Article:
As the Medical Campus continues to grow, finding a parking spot, dealing with congested traffic or detouring through construction projects can be challenging.
As one of Metro’s busiest transit stops in St. Louis, approximately 500 buses maneuver through that narrow stretch of Euclid Avenue between Barnes-Jewish Hospital Plaza and Forest Park Parkway daily — fueling traffic and congestion problems and creating safety concerns for pedestrians.
The crowded street, which runs through the heart of the Medical Campus, is not only the main vein for bus traffic but it’s also home to the widely used Central West End MetroLink stop.
“The safety of our patients, visitors, staff and students is paramount,” said Rick Schaefer, director of the Department of Design and Construction.
“Euclid Avenue is not only a busy vehicular thoroughfare, but it is also our busiest pedestrian street. Eliminating truck and bus traffic from Euclid has been in our thoughts for years.”
Schaefer added that with Metro’s help, the Medical Campus has taken a huge step toward pedestrian safety, without compromise to the MetroBus operation. “In fact, it will make Metro’s transit operation more efficient and more user friendly,” he said.
In an effort to remedy traffic concerns and to improve safety, the Department of Design and Construction has joined forces with BJC HealthCare and Metro to build a transit station that features six bus bays on the vacant lot that sits at the corner of Taylor Avenue and Children’s Place alongside the MetroLink tracks. The School of Medicine is planning a six-level, 700-car parking garage above the MetroBus transit station.
“The idea behind this project originated with constructing a transit station to get the bus traffic off Euclid,” Schaefer said. “It’s not a small matter that hundreds of buses come through Euclid every day. The new route will make it much safer for pedestrians, Medical Campus patients, visitors and staff alike.”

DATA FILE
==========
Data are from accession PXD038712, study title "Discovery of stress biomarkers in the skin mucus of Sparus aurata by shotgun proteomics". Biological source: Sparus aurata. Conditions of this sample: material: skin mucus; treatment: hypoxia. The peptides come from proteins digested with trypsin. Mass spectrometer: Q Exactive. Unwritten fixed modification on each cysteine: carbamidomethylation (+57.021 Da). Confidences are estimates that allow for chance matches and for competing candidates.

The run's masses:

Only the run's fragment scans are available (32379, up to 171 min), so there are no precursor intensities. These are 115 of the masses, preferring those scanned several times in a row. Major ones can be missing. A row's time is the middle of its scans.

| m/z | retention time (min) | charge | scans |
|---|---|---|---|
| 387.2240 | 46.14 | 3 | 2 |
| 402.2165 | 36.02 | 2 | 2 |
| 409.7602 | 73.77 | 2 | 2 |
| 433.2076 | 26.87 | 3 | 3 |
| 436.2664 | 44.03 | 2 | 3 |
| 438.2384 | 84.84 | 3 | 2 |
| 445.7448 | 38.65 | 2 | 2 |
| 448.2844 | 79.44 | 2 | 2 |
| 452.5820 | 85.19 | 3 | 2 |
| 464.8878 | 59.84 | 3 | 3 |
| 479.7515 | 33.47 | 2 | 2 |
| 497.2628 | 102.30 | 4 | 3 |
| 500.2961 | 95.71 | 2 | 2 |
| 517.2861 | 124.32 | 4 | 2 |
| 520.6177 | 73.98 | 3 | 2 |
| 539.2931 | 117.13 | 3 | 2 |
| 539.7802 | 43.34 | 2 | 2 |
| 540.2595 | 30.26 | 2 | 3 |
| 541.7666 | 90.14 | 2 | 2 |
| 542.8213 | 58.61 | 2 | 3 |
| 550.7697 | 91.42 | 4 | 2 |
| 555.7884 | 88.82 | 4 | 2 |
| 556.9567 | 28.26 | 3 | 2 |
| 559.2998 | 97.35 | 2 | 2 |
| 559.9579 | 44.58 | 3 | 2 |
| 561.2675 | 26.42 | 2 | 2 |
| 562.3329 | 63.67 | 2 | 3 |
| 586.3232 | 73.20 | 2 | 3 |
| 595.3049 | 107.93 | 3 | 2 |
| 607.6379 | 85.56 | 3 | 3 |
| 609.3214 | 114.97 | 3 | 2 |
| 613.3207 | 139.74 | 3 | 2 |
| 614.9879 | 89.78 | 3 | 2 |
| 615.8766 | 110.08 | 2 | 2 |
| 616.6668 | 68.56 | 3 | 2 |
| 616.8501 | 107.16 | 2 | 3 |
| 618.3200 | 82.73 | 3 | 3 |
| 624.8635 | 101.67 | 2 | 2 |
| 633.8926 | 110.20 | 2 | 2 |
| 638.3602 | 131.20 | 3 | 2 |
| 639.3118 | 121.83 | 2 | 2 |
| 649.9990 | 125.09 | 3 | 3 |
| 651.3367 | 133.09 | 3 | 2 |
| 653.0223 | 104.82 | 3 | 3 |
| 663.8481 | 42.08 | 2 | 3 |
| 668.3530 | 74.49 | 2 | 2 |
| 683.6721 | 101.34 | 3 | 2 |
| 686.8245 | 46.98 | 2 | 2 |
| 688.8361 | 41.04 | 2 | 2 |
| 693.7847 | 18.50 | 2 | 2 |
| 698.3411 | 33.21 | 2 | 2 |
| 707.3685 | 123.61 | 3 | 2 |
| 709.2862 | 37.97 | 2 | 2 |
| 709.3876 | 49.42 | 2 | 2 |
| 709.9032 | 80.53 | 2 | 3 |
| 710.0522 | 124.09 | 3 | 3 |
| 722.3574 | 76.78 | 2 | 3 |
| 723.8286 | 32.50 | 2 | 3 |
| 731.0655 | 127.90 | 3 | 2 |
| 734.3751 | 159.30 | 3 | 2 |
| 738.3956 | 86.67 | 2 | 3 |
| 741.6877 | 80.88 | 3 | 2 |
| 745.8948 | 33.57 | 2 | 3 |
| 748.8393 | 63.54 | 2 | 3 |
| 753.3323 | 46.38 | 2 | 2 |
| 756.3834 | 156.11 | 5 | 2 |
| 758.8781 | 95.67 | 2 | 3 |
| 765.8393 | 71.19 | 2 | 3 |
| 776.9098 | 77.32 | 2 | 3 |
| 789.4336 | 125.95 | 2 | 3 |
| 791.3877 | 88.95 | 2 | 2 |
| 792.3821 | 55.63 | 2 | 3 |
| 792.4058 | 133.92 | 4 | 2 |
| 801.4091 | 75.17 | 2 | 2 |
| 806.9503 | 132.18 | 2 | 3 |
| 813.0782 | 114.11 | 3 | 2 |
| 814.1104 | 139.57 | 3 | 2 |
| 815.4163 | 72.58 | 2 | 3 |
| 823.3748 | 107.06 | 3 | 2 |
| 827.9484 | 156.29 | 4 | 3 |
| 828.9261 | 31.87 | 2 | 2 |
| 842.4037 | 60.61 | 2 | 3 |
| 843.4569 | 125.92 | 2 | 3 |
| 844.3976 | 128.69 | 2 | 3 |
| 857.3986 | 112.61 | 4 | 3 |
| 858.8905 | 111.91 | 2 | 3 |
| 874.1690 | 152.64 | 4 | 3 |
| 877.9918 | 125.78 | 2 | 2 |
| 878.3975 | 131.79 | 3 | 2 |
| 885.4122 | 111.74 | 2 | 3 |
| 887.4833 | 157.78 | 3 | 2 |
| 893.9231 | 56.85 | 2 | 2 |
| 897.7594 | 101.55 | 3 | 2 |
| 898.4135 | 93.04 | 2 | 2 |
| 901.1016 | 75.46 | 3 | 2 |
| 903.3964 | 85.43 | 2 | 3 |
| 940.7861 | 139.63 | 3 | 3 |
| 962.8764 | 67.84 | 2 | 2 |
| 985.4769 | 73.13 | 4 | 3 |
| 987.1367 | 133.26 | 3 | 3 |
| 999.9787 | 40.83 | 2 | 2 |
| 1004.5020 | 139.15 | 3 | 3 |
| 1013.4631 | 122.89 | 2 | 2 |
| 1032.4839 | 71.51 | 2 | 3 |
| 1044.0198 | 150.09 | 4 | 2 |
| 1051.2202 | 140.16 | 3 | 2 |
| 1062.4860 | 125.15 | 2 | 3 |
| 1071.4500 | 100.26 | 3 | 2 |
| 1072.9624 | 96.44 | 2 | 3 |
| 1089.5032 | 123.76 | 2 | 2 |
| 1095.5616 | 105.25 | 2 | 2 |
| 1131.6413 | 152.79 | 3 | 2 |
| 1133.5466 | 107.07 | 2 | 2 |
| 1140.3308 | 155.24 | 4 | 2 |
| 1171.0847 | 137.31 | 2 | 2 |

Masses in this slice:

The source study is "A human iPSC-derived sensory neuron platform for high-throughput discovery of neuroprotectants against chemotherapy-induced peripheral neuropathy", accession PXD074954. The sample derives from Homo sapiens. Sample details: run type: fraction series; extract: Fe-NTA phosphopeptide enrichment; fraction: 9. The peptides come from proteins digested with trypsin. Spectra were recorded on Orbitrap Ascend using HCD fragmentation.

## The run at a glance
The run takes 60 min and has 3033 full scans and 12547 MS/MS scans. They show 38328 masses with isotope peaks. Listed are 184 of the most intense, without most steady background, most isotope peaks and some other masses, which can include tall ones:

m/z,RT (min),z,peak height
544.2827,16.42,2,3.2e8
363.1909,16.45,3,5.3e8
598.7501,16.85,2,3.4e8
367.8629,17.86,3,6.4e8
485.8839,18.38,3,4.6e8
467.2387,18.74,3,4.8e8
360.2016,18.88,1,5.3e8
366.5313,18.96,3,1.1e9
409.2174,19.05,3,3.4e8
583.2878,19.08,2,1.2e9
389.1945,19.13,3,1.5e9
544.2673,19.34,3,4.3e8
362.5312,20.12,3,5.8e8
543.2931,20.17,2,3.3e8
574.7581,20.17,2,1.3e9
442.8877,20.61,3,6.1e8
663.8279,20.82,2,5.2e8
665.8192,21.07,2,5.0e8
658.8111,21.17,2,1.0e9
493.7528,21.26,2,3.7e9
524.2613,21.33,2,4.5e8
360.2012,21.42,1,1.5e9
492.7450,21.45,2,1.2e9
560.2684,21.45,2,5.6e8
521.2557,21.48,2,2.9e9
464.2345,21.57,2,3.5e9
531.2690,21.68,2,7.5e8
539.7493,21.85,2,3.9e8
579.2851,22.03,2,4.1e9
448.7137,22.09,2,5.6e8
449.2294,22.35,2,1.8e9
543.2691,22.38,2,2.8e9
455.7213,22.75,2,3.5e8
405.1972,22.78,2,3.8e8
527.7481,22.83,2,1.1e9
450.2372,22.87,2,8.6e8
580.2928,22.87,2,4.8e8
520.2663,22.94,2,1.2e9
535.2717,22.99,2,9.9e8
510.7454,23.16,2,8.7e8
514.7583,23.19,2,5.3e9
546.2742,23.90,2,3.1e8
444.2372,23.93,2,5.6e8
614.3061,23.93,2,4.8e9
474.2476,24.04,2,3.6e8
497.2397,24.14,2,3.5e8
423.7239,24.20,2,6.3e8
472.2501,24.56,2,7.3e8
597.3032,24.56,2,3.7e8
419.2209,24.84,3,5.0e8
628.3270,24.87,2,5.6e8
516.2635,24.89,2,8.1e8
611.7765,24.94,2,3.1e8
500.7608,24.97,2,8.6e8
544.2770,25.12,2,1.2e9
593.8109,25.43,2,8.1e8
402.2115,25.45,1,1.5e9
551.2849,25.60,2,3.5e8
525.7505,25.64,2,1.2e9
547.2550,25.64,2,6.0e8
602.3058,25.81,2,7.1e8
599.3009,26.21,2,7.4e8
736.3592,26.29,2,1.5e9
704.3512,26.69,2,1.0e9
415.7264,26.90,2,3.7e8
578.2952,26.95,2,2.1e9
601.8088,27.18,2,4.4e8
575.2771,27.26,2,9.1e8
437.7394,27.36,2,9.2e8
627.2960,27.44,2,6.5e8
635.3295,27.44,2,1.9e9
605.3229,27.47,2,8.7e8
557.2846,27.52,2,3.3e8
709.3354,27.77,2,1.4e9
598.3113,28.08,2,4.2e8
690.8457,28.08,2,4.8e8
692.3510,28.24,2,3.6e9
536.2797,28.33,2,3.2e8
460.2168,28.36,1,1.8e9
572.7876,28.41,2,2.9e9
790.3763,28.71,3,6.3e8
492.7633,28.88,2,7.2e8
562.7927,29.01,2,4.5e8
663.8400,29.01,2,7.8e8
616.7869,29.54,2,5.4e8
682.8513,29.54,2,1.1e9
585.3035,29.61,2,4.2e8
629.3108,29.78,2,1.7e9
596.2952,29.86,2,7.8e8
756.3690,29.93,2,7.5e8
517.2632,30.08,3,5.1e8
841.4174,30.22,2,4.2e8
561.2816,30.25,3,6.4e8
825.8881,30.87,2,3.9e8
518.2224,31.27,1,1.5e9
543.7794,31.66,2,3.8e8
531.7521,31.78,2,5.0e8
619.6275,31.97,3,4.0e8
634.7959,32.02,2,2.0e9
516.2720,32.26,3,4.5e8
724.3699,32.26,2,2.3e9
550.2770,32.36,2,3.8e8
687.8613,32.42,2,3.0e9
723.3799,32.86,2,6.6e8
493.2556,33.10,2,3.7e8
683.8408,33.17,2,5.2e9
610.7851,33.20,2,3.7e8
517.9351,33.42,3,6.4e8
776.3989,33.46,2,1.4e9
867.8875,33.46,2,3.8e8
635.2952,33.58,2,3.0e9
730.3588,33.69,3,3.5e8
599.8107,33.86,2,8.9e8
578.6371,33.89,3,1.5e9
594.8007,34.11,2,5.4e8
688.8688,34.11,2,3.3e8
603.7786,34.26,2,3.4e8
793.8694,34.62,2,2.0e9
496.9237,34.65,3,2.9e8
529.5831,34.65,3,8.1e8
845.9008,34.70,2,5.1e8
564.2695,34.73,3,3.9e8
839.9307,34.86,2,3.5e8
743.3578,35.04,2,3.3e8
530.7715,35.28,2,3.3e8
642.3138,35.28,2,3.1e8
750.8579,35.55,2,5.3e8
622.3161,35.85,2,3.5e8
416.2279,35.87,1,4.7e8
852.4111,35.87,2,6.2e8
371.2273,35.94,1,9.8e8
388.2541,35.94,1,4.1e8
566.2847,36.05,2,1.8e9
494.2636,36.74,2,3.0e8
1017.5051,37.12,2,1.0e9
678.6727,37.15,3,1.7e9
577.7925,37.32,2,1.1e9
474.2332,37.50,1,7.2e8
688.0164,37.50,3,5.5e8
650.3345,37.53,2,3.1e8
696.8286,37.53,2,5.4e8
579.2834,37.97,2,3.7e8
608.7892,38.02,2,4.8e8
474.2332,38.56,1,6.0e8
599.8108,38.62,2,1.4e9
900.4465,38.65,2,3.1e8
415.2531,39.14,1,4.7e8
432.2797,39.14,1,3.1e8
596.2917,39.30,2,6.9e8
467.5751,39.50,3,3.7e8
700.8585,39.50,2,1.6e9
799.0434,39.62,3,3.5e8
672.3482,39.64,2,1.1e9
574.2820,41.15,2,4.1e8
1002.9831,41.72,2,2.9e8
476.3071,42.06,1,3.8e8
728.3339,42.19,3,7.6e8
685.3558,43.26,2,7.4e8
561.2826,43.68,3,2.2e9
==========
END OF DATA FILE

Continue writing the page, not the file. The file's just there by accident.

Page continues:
Schaefer added that the new MetroBus plan routes bus traffic along Forest Park Parkway to Taylor Avenue to avoid mass congestion in the middle of the Medical Campus. Buses will make stops along Kingshighway Boulevard and the Parkway so that people will still have convenient access to buildings across campus.
The Metro Garage will also replace parking spaces displaced by the March 1 closing of the old “Wayco” Garage at Euclid and Children’s Place.
Structural engineers determined that the parking facility, which was built in 1959, was no longer structurally sound.
According to Schaefer, the former Wayco Garage offers a prime location for a new medical school research building.
Whether the structure will be built there is under discussion.
The new public Metro transit station will also feature ground-level access to the east end of the existing MetroLink platform, which will remain at Euclid.
Both the Metro Garage and transit station are slated to be completed by late spring 2005. Meanwhile, visitors and patients can use the Barnes Subsurface Garage on Barnes-Jewish Hospital Plaza for access to south campus or the Forest Park-Laclede Garage on Forest Park Parkway for the north campus.
To further meet expanding parking needs, Schaefer said plans are also in the works to expand the Clayton Garage, located at the corner of Clayton and Taylor avenues.
“Parking and way-finding, both vehicular and pedestrian, at most major medical centers across the country are typically a challenge,” Schaefer said.
He added that the Medical Campus has dedicated a great deal of resources over the past three years to improve and increase parking for patients and visitors.
“These two new replacement garages will increase the parking for our staff and visitors,” he said. “The creation of a MetroBus transit station will greatly improve pedestrian safety on campus.”